On 29 November, the first battery opened fire on the fortress and the French began digging siege trenches. By 7 December, six batteries were pounding the defenses. Izquierdo launched several ineffectual sorties at the French as their siege parallels drew closer to the citadel. By this time Pérignon realized that the Castillo de la Trinidad, whose fire caused serious damage to the besiegers, was the key position. He ordered that heavy guns be installed on Mont Puy-Bois. When the French engineers protested that it could not be done, the commanding general overrode their objections. The French soldiers, whose nickname for the Castillo was le Bouton de Rose (the Pimple), managed to haul three batteries to the summit by 25 December. The batteries on Mont Puy-Bois finally breached the walls of the Castillo and its garrison was taken off in boats on 1 January. From the newly captured position, the French opened fire on the citadel and the fleet.5
Meanwhile, the army of Lieutenant General José Urrutia y de las Casas held a position behind the Rio Fluvià to the south of Roses, threatening to advance to its relief. By 25 January, when wintry weather compelled Sauret to suspend siege operations, Urrutia's army had grown menacingly large. Determined to take the fortress, Pérignon decided to try bluff again. He stormed the Spanish advanced positions on 1 February. The French army commander staged obvious preparations for a full-scale assault, such as the display of scaling ladders in the trenches. This finally broke the morale of the defenders. Izquierdo ordered the surviving members of the garrison to be evacuated by Gravina's squadron on the night of 3 February, leaving a 300-man rear guard behind to cover the operation. The rear guard was supposed to be taken off in small boats in the morning, but they were abandoned by the fleet and became French prisoners.9
The Spanish reported 113 killed, 470 wounded, and 1,160 sick during the siege. In addition, 300 soldiers fell into French hands. French losses are unknown but were claimed to be light.6 Annoyed that Pérignon was unable to advance beyond the Fluvià, the French government replaced him at the end of May 1795 with General of Division Barthélemy Louis Joseph Schérer. Urrutia repulsed Schérer's attempt to cross the Fluvià at Bàscara on 14 June. French losses numbered 2,500 while the Spanish army only lost 546 casualties.10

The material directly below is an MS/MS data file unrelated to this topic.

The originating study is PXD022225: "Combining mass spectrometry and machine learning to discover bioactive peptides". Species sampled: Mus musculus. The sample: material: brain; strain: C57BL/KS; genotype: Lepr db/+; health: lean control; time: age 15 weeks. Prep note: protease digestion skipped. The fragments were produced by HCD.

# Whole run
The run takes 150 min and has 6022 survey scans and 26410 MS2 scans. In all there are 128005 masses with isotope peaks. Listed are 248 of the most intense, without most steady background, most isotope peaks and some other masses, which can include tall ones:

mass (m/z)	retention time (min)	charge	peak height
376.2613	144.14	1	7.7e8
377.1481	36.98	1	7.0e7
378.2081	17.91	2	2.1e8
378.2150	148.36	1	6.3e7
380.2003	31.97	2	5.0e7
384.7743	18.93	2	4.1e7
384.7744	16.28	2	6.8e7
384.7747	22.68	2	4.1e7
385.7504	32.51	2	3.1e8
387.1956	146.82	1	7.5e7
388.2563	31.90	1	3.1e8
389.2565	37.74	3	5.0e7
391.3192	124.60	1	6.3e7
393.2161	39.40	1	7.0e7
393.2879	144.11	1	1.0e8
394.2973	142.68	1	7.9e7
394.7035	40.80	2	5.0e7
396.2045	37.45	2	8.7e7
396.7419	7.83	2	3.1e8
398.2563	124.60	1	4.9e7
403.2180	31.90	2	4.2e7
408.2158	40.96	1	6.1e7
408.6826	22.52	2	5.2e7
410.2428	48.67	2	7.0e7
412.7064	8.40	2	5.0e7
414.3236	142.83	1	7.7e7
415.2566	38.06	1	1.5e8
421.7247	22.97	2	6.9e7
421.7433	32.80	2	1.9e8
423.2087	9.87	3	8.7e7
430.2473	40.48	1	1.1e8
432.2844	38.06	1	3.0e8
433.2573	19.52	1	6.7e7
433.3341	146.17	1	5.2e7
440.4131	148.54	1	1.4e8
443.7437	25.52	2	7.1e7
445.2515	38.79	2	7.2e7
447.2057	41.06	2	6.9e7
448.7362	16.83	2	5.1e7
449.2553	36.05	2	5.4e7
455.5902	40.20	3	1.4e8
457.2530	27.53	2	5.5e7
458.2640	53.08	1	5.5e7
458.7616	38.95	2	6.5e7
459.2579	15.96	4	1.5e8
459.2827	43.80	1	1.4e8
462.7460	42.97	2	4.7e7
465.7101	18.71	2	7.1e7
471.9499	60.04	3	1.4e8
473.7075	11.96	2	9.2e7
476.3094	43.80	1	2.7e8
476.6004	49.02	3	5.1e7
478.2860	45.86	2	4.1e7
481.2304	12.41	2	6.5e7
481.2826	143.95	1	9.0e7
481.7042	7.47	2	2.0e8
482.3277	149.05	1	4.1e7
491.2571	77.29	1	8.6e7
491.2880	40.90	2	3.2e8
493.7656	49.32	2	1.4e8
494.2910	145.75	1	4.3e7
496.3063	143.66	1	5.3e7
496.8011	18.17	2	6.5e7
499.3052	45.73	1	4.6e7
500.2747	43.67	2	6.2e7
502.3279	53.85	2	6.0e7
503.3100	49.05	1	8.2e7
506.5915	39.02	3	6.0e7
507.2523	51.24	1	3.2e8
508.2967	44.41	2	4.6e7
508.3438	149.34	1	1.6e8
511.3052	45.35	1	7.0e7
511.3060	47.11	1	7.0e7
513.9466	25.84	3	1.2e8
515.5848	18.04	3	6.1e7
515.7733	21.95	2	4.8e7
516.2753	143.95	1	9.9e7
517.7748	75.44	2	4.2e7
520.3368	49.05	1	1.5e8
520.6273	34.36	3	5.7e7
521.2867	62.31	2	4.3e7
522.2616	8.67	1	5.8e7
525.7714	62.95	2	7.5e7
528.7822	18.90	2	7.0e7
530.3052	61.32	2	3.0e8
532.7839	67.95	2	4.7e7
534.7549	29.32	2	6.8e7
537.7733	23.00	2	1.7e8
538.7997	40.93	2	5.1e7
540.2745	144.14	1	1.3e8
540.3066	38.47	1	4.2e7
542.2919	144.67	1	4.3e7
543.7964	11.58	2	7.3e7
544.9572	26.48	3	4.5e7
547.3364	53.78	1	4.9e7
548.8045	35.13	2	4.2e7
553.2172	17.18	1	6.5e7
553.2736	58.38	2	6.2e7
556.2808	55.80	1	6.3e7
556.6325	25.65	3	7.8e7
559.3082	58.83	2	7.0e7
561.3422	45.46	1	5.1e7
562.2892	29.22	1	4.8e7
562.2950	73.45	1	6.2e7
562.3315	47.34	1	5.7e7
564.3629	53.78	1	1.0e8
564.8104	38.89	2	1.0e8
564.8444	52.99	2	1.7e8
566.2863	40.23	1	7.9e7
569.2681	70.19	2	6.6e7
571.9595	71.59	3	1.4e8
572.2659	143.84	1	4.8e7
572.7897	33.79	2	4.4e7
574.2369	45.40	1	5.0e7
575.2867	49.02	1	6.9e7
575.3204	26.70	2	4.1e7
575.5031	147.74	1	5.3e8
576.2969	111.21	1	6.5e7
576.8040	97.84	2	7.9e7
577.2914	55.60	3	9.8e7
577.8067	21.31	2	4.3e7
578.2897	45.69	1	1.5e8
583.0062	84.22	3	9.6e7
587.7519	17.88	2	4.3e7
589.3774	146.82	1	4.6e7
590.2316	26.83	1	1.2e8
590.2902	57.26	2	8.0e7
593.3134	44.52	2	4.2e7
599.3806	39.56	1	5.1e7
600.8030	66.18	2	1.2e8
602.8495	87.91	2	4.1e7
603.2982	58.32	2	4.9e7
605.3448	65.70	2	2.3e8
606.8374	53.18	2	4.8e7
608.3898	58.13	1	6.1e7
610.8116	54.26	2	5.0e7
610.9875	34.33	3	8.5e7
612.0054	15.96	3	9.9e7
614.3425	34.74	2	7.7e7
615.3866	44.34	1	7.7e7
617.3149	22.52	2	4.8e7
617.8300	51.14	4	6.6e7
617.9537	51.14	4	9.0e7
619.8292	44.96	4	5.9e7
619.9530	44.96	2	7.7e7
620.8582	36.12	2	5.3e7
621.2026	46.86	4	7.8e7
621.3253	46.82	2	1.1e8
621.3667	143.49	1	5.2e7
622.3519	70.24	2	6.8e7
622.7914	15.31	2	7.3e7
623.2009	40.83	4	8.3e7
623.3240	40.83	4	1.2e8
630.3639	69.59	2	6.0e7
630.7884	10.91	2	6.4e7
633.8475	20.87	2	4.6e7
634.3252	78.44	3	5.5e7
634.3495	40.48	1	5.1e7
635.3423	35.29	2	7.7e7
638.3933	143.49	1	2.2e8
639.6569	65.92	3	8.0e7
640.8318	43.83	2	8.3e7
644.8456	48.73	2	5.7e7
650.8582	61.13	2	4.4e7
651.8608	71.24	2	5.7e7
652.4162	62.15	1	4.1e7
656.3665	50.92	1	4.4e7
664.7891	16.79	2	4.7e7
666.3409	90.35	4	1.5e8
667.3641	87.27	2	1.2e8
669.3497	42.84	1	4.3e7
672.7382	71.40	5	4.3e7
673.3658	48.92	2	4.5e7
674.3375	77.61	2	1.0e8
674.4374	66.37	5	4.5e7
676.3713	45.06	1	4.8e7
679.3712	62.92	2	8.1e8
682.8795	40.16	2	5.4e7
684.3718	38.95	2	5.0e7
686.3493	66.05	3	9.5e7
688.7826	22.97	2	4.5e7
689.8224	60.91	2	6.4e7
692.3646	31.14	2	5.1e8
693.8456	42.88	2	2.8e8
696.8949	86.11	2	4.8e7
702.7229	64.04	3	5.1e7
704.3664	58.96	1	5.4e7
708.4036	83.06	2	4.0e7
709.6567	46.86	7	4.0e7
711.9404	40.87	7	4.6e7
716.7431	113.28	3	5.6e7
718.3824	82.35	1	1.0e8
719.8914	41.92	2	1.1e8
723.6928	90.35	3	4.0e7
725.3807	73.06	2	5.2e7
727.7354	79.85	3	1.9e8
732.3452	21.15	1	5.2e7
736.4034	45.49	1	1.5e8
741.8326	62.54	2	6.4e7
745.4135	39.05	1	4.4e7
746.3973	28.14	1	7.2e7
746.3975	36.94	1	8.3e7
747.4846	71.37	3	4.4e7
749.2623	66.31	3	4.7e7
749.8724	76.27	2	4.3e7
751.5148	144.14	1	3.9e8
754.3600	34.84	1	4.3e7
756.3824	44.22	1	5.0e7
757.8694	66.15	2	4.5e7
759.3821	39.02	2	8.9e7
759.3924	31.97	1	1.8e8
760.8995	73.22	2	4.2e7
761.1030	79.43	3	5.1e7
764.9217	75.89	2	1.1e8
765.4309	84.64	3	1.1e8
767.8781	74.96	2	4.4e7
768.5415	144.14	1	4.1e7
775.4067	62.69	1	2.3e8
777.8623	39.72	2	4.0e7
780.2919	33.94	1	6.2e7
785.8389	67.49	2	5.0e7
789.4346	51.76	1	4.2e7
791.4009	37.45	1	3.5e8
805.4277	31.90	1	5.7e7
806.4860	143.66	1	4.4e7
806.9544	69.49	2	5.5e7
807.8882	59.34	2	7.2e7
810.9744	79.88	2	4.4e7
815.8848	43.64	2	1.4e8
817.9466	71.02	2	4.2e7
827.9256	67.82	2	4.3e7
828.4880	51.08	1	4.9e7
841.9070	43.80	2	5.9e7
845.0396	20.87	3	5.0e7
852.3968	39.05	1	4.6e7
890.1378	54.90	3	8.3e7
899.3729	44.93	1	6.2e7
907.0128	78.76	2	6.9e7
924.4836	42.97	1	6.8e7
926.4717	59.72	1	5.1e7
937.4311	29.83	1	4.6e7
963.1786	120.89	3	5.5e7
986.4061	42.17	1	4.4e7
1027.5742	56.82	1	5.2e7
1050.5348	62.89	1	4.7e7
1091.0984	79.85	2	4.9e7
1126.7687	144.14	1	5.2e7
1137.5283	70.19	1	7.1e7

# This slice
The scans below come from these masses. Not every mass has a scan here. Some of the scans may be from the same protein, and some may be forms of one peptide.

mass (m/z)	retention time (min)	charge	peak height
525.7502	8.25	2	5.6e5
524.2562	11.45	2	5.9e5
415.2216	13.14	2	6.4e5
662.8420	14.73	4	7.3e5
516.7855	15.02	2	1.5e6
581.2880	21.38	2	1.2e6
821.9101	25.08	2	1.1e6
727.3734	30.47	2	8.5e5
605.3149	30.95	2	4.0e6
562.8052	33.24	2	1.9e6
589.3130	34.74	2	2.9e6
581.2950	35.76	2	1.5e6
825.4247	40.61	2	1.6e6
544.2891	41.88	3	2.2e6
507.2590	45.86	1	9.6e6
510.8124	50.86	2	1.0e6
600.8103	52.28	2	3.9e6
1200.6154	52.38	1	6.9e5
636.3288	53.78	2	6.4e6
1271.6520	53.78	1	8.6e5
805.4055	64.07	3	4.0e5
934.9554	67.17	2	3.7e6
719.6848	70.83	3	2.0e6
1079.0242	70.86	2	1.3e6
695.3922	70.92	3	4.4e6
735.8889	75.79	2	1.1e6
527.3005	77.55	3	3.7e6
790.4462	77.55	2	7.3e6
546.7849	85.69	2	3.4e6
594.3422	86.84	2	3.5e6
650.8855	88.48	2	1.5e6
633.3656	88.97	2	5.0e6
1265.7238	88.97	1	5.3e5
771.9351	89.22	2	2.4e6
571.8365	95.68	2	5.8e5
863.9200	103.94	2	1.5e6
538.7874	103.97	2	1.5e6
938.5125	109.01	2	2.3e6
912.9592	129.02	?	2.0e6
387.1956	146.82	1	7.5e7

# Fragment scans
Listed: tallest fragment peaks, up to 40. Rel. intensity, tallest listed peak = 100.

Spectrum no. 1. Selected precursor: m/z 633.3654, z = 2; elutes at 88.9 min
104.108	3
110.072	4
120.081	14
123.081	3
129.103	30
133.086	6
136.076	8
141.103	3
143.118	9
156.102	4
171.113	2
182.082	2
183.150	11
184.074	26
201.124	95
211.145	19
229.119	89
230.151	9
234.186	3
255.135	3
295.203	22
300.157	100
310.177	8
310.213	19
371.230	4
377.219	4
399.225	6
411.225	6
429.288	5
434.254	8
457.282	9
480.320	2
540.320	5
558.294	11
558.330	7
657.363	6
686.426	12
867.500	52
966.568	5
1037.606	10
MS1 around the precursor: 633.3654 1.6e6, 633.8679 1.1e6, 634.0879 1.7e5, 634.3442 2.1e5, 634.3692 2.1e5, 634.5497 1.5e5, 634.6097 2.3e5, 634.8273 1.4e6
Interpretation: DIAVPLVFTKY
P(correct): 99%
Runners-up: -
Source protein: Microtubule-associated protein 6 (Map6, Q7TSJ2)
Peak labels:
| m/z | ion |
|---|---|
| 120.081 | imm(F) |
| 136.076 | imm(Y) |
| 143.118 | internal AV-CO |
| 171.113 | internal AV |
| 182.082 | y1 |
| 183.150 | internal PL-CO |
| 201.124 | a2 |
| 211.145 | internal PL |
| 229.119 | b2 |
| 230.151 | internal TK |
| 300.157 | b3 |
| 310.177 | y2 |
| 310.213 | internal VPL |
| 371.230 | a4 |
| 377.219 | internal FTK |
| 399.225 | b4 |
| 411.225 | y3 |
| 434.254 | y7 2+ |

The Peace of Basel on 22 July 1795 officially ended the fighting. Spanish forces under Lieutenant General Gregorio García de la Cuesta won two minor actions at Puigcerdà and Bellver de Cerdanya in late July, before news of the peace reached the front.11 The Second Treaty of San Ildefonso, in which Pérignon played a key role, followed on 19 August 1796. By this pact, Spain became an ally of France.12
- Ostermann-Chandler (1987), 408
- Smith (1998), 96
- Goode (2010), Roses
- Ostermann-Chandler (1987), 415 map
- Ostermann-Chandler (1987), 413
- Smith (1998), 102
- Prats (2007), Le Bluff. Prats placed Abel Joseph Guillot in Sauret's division.
- Mullié, Guillot. This source stated that François Gilles Guillot served in the Eastern Pyrenees and was wounded on 20 November 1794 (that is, at the Battle of the Black Mountain).
- Ostermann-Chandler (1987), 413-414
- Smith (1998), 103
- Smith (1998), 104
- Ostermann-Chandler (1987), 409
- Smith (1998), 271-272
- Goode, Dominic (2010). "Fortresses". fortified-places.com. Retrieved 1 June 2012.
- Ostermann, Georges (1987). "Pérignon: The Unknown Marshal". In Chandler, David G.. Napoleon's Marshals. New York, NY: Macmillan. ISBN 0-02-905930-5.
- (French) Mullié, Charles (1852). Biographie des célébrités militaires des armées de terre et de mer de 1789 a 1850. Paris.
- (French) Prats, Bernard (2007). "1793-1795 La Convention contre L'Espagne: Le bluff de Dominique Perignon depasse la realite de l'histoire".
- Smith, Digby (1998). The Napoleonic Wars Data Book. London: Greenhill. ISBN 1-85367-276-9.
The following reference is an excellent source for the full names of French generals.
- Broughton, Tony. "Generals Who Served in the French Army during the Period 1789-1815". The Napoleon Series. Retrieved 7 April 2012.